Growing up, my parents didn’t always have a ton of extra cash kicking around. My dad ran a small construction company, and there were good years and bad years. We had the same embarrassingly-outdated TV for about 15 years, drove economical vehicles, I don’t remember my mother ever buying new clothes for herself, and our family vacations weren’t generally to places like Europe like lots of the other kids I knew: Instead, we went camping.
We could have afforded more lavish vacations and a new TV, but instead my sister and I were in gymnastics, which cost $400 each a month just in training fees alone. And that was back in the 90s.
In fact, when it came to sports and fitness my parents always found a way. Even when I was rowing in university and was a broke student, my mom stepped in and happily paid $75 an hour when I wanted to take things up a notch and work with a personal training.
And it wasn’t just the money: It was the time involved, too. When I quit gymnastics, I briefly was a diver, and my mom would drive me the 45 minutes to training and stick around and watch for two hours because it was too far for her to go back and forth again to pick me up.
Yep, my parents were the parents who never missed a game: From driving us all over the province for gymnastics and track and field, to flying across the country to watch basketball games in university, to trekking to Boston to watch me row and to California to cheer me on at the CrossFit Games, my parents taught me that health and fitness mattered a lot, and other things needed to be sacrificed for it.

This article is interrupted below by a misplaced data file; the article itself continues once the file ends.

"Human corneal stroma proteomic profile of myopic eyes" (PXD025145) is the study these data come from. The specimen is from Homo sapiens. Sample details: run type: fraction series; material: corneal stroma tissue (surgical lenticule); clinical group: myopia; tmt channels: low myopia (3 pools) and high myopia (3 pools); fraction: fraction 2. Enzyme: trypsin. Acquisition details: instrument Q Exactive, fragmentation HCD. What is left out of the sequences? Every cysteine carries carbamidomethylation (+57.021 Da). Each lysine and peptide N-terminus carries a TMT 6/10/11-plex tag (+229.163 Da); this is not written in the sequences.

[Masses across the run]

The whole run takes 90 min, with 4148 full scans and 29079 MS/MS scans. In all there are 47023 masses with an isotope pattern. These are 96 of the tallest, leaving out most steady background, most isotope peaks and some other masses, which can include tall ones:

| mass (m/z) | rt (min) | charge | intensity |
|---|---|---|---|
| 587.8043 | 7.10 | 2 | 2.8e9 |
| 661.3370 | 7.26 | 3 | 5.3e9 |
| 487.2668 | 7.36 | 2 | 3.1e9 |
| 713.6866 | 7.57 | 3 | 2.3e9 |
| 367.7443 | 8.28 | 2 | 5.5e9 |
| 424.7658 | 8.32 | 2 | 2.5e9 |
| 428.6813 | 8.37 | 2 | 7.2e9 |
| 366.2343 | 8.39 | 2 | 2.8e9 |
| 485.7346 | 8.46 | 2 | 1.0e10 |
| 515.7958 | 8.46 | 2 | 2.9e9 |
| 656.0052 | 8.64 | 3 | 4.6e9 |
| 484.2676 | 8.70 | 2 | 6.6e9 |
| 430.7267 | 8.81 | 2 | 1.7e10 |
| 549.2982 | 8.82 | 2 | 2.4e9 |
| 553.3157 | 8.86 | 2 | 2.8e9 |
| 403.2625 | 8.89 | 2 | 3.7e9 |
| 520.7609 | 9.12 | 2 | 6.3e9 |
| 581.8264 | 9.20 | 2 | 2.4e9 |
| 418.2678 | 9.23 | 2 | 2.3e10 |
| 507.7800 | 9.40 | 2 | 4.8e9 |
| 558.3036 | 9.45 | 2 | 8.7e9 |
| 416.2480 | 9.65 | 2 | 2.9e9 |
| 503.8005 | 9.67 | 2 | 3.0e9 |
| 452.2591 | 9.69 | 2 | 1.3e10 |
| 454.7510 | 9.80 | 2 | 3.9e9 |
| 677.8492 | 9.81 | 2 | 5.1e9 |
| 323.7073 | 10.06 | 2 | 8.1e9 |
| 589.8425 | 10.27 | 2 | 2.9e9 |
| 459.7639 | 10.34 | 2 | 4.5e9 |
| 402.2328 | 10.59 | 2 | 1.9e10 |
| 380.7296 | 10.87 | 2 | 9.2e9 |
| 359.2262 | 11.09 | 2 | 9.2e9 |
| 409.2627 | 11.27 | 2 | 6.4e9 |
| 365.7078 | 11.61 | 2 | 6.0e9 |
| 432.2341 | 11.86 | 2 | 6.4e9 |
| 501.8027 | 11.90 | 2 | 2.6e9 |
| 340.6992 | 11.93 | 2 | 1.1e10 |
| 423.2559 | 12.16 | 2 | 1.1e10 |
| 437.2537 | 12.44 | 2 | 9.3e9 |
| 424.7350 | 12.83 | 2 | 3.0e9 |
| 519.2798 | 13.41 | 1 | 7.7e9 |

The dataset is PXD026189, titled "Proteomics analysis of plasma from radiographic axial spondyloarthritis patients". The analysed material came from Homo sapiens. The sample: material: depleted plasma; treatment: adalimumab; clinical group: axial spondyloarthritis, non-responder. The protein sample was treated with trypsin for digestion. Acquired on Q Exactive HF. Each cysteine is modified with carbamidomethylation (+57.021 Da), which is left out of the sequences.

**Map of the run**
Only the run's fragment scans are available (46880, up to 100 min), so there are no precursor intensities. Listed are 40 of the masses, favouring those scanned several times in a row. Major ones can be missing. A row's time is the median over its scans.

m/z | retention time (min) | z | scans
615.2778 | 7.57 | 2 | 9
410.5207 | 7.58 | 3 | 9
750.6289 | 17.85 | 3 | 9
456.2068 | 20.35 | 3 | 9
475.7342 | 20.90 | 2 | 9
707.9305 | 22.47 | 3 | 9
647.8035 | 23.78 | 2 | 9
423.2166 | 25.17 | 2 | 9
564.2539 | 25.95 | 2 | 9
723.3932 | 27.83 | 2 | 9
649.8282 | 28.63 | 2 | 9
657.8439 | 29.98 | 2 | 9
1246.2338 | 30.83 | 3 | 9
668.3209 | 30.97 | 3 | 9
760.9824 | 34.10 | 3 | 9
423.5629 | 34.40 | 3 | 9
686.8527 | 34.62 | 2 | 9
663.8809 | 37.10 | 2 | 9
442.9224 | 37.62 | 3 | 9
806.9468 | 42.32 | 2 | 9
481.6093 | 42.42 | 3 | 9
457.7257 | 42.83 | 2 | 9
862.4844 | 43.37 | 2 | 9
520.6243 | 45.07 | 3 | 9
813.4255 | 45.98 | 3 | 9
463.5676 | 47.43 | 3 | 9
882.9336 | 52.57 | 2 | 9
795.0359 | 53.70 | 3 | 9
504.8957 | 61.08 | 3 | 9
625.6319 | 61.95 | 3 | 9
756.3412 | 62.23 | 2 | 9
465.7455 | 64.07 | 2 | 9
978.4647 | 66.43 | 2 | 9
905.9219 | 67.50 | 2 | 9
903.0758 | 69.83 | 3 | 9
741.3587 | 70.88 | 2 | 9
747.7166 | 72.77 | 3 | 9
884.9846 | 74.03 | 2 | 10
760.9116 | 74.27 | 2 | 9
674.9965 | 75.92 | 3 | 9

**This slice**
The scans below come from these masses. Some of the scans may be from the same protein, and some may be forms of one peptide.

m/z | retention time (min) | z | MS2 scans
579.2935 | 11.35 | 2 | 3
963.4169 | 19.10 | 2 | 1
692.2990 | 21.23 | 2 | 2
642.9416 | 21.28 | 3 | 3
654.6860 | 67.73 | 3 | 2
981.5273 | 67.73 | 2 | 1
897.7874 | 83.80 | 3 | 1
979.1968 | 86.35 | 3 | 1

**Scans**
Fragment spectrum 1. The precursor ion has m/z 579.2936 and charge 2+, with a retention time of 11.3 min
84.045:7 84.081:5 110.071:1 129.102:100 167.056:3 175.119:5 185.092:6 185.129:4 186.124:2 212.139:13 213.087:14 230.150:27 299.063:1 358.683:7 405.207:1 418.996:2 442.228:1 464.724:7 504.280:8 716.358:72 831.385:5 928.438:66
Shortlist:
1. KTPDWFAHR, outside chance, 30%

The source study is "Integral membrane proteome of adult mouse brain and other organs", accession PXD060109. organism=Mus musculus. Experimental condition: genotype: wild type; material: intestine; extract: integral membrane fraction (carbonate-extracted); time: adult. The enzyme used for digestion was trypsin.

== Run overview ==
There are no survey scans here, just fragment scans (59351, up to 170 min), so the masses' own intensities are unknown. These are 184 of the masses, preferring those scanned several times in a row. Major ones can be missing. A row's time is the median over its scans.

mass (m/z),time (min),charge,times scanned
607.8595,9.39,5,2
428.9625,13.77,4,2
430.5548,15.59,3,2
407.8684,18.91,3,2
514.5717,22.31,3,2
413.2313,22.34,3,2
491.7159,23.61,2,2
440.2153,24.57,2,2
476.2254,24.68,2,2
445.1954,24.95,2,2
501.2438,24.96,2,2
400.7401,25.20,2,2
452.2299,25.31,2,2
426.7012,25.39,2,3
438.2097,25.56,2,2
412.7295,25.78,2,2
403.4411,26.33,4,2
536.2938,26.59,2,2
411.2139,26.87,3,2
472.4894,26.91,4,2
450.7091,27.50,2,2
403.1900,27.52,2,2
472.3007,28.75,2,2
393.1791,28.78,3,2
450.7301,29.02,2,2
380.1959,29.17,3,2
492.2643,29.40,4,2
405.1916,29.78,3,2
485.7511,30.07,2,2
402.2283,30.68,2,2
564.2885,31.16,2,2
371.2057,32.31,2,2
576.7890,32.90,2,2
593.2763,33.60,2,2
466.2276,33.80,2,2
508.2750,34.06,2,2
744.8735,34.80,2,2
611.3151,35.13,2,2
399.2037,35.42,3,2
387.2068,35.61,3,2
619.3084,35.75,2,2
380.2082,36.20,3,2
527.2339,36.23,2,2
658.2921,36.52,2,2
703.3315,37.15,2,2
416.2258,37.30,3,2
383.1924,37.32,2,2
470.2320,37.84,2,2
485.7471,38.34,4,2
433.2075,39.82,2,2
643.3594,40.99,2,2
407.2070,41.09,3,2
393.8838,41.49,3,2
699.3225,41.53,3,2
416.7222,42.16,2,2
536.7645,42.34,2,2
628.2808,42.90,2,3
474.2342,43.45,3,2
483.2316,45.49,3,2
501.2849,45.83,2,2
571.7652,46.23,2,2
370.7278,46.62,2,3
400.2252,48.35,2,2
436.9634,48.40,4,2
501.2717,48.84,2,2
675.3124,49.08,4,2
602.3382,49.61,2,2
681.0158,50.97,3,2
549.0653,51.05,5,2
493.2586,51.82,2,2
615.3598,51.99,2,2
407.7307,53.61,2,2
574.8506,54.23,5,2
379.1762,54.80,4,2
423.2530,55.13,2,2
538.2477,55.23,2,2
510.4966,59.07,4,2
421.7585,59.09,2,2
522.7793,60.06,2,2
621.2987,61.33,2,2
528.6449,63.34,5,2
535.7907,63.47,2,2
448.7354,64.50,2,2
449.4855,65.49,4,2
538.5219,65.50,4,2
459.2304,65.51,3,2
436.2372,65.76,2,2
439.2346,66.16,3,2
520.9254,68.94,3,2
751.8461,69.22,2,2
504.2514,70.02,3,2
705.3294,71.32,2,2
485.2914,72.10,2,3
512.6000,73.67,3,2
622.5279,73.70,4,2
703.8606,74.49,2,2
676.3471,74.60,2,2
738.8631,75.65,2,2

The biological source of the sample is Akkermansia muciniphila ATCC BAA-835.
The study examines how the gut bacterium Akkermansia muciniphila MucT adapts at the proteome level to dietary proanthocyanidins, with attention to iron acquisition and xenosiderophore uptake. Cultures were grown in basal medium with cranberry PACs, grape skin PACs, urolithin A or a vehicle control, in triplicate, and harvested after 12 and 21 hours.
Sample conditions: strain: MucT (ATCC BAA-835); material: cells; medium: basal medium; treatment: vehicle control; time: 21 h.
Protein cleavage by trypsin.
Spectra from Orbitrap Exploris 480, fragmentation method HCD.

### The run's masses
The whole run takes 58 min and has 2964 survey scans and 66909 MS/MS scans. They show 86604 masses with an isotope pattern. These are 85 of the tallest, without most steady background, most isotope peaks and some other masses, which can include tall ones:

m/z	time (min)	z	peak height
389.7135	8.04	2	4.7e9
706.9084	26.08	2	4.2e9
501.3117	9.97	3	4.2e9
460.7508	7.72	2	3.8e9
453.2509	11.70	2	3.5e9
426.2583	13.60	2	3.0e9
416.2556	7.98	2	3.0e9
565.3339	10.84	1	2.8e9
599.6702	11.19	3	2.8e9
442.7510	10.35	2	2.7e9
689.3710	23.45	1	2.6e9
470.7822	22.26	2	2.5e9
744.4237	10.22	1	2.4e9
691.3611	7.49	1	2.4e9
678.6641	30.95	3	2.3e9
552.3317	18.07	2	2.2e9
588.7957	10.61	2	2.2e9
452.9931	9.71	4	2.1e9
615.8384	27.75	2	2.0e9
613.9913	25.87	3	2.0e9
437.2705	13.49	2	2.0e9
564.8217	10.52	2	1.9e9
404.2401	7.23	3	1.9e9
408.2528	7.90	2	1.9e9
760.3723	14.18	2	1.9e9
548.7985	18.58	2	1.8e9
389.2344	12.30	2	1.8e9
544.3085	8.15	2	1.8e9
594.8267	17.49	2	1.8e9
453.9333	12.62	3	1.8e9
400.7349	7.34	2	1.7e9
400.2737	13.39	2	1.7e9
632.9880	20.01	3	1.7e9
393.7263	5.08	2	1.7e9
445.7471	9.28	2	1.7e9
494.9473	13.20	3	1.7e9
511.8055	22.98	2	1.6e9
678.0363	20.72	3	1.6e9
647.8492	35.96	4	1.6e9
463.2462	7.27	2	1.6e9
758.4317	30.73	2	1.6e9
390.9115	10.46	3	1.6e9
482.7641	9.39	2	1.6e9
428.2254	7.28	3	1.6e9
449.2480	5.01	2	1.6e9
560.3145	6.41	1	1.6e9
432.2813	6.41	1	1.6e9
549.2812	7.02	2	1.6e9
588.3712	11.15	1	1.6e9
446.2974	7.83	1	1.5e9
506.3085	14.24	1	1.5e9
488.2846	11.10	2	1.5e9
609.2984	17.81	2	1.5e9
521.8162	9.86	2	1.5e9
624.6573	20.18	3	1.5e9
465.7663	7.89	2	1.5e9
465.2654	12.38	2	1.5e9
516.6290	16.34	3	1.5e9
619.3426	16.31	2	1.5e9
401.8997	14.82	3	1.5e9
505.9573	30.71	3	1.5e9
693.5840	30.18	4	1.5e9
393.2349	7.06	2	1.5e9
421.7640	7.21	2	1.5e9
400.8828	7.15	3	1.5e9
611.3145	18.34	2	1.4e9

THANK YOU, Mom and Dad!
Maybe I’m close-minded, but this is why I never can quite understand why people aren’t willing to find a way to fork out the cash to take care of their health and fitness. It’s your BODY, for fuck sakes. You only have one of it, and you can’t get a new one if it breaks down.
I wonder why: I wonder why the person who knows he needs help reclaiming his health and losing weight says he can’t afford personal training, and then he turns around and buys a new motorbike.
Or why the woman who knows she needs a coach to hold herself accountable spends $450 a week on booze and eating out instead.
Or why that other guy cancelled his gym membership because it was too expensive, yet decided to buy the most expensive BBQ he could find.
Maybe I need to be more empathetic. Not everyone had parents like mine. But I sure am thankful for that. And maybe it’s too late for today’s adults to shift their priorities by re-arranging their budget and making time to accommodate fitness. But it’s NOT too late to raise your kids in a way that prioritizes THEIR health and fitness. They will thank you one day. I promise.